Yesterday’s price action left more blood in the streets, with the euro (EUR) losing the 1.24 handle, and the Australian dollar (AUD) reaching a 2012 low. The Brazilian government and central bank continue to do their best to unravel the markets, by cutting interest rates again this morning and crowing that there are more rate cuts to come.
Oh, by the way, the internal rate in Brazil was cut by 50 basis points (0.5%) to a record-low level of 8.5%. For those of you keeping score at home, that brings the total of rate cuts since August last year to 4%.
And there was nothing in the central bank’s statement to give anyone the idea that the central bank was nearing an end to the rate cut cycle. The central bank president, Alexandre Tombini, continues to point to the fact that industrial output has declined in eight of the last 12 months.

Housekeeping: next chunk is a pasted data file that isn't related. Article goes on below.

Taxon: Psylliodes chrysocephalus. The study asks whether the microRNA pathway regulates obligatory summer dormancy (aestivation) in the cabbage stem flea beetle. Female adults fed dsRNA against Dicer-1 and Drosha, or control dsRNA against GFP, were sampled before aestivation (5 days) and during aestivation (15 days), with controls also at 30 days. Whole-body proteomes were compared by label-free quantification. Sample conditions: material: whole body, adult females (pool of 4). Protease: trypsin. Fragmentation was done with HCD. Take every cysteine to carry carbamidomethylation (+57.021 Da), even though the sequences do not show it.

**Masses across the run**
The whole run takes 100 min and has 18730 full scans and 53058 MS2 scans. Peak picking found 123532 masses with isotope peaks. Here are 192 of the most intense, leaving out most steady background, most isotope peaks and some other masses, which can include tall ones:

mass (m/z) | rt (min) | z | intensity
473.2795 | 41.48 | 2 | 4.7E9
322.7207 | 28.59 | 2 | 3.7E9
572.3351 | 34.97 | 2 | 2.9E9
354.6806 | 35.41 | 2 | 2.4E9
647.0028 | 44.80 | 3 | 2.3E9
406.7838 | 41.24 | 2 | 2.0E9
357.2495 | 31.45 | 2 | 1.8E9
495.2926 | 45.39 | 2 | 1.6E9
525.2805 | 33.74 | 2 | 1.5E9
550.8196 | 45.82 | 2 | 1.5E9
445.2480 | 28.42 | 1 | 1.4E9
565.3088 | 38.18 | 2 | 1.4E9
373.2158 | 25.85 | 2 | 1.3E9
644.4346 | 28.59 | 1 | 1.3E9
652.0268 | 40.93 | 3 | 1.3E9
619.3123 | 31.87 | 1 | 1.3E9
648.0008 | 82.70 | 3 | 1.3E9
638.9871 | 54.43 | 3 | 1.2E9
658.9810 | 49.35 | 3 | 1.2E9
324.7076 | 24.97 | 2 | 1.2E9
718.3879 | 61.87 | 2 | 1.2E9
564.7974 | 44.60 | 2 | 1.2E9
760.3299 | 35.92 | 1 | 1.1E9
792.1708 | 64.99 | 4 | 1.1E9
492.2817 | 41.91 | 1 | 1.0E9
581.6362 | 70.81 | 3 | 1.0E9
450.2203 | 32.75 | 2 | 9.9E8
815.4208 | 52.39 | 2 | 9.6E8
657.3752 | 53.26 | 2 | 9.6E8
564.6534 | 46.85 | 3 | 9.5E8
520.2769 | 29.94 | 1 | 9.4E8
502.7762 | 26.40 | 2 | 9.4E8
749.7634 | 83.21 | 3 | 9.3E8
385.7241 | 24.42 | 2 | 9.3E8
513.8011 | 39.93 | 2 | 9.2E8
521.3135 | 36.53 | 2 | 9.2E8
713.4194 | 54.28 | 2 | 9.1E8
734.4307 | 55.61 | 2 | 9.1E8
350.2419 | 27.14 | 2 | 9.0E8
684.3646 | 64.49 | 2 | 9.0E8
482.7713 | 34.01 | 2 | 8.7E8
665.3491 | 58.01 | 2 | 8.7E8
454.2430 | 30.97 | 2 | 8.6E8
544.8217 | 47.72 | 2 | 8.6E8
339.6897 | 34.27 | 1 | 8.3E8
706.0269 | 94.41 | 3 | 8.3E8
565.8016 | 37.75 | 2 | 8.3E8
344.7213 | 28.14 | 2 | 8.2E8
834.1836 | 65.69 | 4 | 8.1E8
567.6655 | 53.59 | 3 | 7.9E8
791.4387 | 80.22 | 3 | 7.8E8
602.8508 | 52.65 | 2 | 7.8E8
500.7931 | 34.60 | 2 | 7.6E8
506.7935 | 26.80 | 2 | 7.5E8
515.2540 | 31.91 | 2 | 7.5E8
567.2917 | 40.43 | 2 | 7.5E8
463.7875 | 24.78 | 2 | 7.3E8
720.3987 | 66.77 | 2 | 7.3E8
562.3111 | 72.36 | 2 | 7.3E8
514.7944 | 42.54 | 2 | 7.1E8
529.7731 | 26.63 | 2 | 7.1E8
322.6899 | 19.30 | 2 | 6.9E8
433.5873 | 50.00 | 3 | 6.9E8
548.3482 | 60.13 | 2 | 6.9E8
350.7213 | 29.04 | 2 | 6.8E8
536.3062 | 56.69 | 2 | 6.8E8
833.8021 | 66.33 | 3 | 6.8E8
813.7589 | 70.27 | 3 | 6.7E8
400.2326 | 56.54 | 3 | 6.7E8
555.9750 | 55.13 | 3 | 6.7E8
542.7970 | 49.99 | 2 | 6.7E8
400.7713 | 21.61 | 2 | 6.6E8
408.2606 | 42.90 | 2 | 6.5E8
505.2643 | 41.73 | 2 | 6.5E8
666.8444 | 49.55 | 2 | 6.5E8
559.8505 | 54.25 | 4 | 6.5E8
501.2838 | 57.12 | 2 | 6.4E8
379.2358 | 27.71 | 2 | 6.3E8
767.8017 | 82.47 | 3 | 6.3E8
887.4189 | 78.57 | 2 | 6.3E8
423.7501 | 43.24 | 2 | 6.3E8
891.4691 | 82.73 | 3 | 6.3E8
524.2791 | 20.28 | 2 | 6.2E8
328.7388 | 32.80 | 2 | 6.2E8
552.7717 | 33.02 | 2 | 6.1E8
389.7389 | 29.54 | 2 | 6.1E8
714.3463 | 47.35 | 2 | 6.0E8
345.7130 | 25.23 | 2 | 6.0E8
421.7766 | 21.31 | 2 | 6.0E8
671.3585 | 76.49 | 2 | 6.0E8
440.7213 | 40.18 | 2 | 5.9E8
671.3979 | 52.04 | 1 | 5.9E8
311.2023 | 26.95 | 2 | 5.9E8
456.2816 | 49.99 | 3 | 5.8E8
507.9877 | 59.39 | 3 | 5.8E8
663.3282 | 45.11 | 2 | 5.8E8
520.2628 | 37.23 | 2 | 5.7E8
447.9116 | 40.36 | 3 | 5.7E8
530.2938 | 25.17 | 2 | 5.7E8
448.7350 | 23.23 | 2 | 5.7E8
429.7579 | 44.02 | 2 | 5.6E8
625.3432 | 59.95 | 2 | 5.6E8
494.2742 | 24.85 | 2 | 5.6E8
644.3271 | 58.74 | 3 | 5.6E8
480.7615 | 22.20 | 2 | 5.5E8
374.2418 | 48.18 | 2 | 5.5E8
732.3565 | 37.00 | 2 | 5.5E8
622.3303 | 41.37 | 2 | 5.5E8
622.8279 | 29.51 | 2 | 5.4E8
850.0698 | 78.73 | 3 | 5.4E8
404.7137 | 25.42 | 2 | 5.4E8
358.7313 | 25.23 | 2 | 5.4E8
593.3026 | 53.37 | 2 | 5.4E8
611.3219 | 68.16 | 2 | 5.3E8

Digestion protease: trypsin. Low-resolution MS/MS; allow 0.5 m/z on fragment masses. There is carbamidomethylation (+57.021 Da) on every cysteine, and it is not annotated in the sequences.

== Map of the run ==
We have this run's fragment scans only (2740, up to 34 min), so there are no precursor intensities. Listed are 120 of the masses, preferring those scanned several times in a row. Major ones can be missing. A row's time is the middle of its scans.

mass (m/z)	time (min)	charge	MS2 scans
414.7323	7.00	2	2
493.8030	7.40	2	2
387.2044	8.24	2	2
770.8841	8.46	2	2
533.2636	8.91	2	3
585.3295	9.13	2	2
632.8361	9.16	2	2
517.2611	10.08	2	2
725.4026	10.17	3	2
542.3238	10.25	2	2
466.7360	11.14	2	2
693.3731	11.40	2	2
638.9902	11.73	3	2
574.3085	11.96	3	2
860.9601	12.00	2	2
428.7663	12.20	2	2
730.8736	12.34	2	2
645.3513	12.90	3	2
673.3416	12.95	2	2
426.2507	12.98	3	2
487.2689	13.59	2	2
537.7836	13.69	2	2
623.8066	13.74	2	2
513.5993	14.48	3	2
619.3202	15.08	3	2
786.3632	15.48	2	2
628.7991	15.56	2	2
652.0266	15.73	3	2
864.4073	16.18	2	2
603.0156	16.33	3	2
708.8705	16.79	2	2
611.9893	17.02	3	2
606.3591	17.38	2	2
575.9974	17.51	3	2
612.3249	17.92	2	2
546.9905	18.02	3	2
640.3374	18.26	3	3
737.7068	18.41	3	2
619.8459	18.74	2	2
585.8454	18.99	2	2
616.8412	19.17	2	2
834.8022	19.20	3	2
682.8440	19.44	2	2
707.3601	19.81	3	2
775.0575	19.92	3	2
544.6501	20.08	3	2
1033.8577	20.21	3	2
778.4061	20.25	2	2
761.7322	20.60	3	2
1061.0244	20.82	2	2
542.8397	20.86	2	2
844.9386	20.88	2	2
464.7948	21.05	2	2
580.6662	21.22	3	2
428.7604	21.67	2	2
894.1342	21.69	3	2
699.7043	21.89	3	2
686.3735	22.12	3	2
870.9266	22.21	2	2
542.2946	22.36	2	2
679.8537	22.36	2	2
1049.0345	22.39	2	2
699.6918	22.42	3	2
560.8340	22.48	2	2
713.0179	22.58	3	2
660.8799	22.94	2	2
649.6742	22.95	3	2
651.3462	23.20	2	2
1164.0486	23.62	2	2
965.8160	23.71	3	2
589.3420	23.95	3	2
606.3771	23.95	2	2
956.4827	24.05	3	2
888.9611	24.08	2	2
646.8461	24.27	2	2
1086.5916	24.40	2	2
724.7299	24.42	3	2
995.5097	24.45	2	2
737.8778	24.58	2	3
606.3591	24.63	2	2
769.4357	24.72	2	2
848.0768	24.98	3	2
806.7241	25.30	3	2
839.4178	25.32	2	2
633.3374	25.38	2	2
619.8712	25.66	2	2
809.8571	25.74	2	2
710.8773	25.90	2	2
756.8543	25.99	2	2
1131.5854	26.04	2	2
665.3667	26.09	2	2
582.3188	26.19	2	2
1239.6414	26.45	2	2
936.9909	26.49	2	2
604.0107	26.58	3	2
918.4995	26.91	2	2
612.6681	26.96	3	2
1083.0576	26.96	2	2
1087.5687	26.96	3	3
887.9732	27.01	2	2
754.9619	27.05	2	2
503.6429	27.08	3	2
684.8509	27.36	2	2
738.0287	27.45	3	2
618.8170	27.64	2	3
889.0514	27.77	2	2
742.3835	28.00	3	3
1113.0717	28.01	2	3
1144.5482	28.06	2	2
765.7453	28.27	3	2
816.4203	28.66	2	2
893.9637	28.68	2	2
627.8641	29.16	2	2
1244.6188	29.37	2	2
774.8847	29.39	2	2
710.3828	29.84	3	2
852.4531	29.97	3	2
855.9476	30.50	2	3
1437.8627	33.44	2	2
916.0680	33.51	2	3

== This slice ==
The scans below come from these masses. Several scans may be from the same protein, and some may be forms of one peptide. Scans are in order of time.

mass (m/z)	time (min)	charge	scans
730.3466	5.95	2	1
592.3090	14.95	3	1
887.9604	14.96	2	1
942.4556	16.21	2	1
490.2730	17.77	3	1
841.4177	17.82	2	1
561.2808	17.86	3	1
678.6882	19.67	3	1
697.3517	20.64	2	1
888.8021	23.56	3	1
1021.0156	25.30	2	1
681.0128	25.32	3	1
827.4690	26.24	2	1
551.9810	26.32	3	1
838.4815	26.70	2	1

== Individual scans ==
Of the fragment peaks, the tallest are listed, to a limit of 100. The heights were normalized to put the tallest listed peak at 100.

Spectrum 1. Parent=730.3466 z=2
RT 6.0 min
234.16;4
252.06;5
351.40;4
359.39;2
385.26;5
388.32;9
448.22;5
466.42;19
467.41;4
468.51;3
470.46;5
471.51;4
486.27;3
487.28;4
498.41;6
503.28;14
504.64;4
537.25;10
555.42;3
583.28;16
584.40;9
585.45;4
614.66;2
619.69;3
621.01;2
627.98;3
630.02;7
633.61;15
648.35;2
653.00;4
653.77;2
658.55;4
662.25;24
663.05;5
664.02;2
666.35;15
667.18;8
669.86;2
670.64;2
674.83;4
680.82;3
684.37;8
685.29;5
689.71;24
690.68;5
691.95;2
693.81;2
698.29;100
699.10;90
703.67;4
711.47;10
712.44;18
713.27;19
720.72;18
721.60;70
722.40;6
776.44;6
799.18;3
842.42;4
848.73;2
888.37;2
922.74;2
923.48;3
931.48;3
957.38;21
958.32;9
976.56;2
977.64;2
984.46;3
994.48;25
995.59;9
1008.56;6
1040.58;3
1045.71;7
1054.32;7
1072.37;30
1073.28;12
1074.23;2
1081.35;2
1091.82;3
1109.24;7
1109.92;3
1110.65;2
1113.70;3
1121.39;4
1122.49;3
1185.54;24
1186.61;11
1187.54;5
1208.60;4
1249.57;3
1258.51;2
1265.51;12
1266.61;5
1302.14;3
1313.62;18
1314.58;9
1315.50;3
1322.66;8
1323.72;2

So they try to give the appearance of attempting to stimulate growth, when in reality, folks, they are debasing the currency so it can be competitive in the global exports game. Brazil was the first to say it was a currency war, and they have been one of the leaders of this war.
The euro is back above 1.24 this morning, but not by much. It received a boost when the latest polls show that Irish voters will approve measures to ease the eurozone’s debt crisis. I had read recently that the Irish president had appealed to the Irish people to vote yes, because more uncertainty in the eurozone is not what’s needed now. Good move on his part.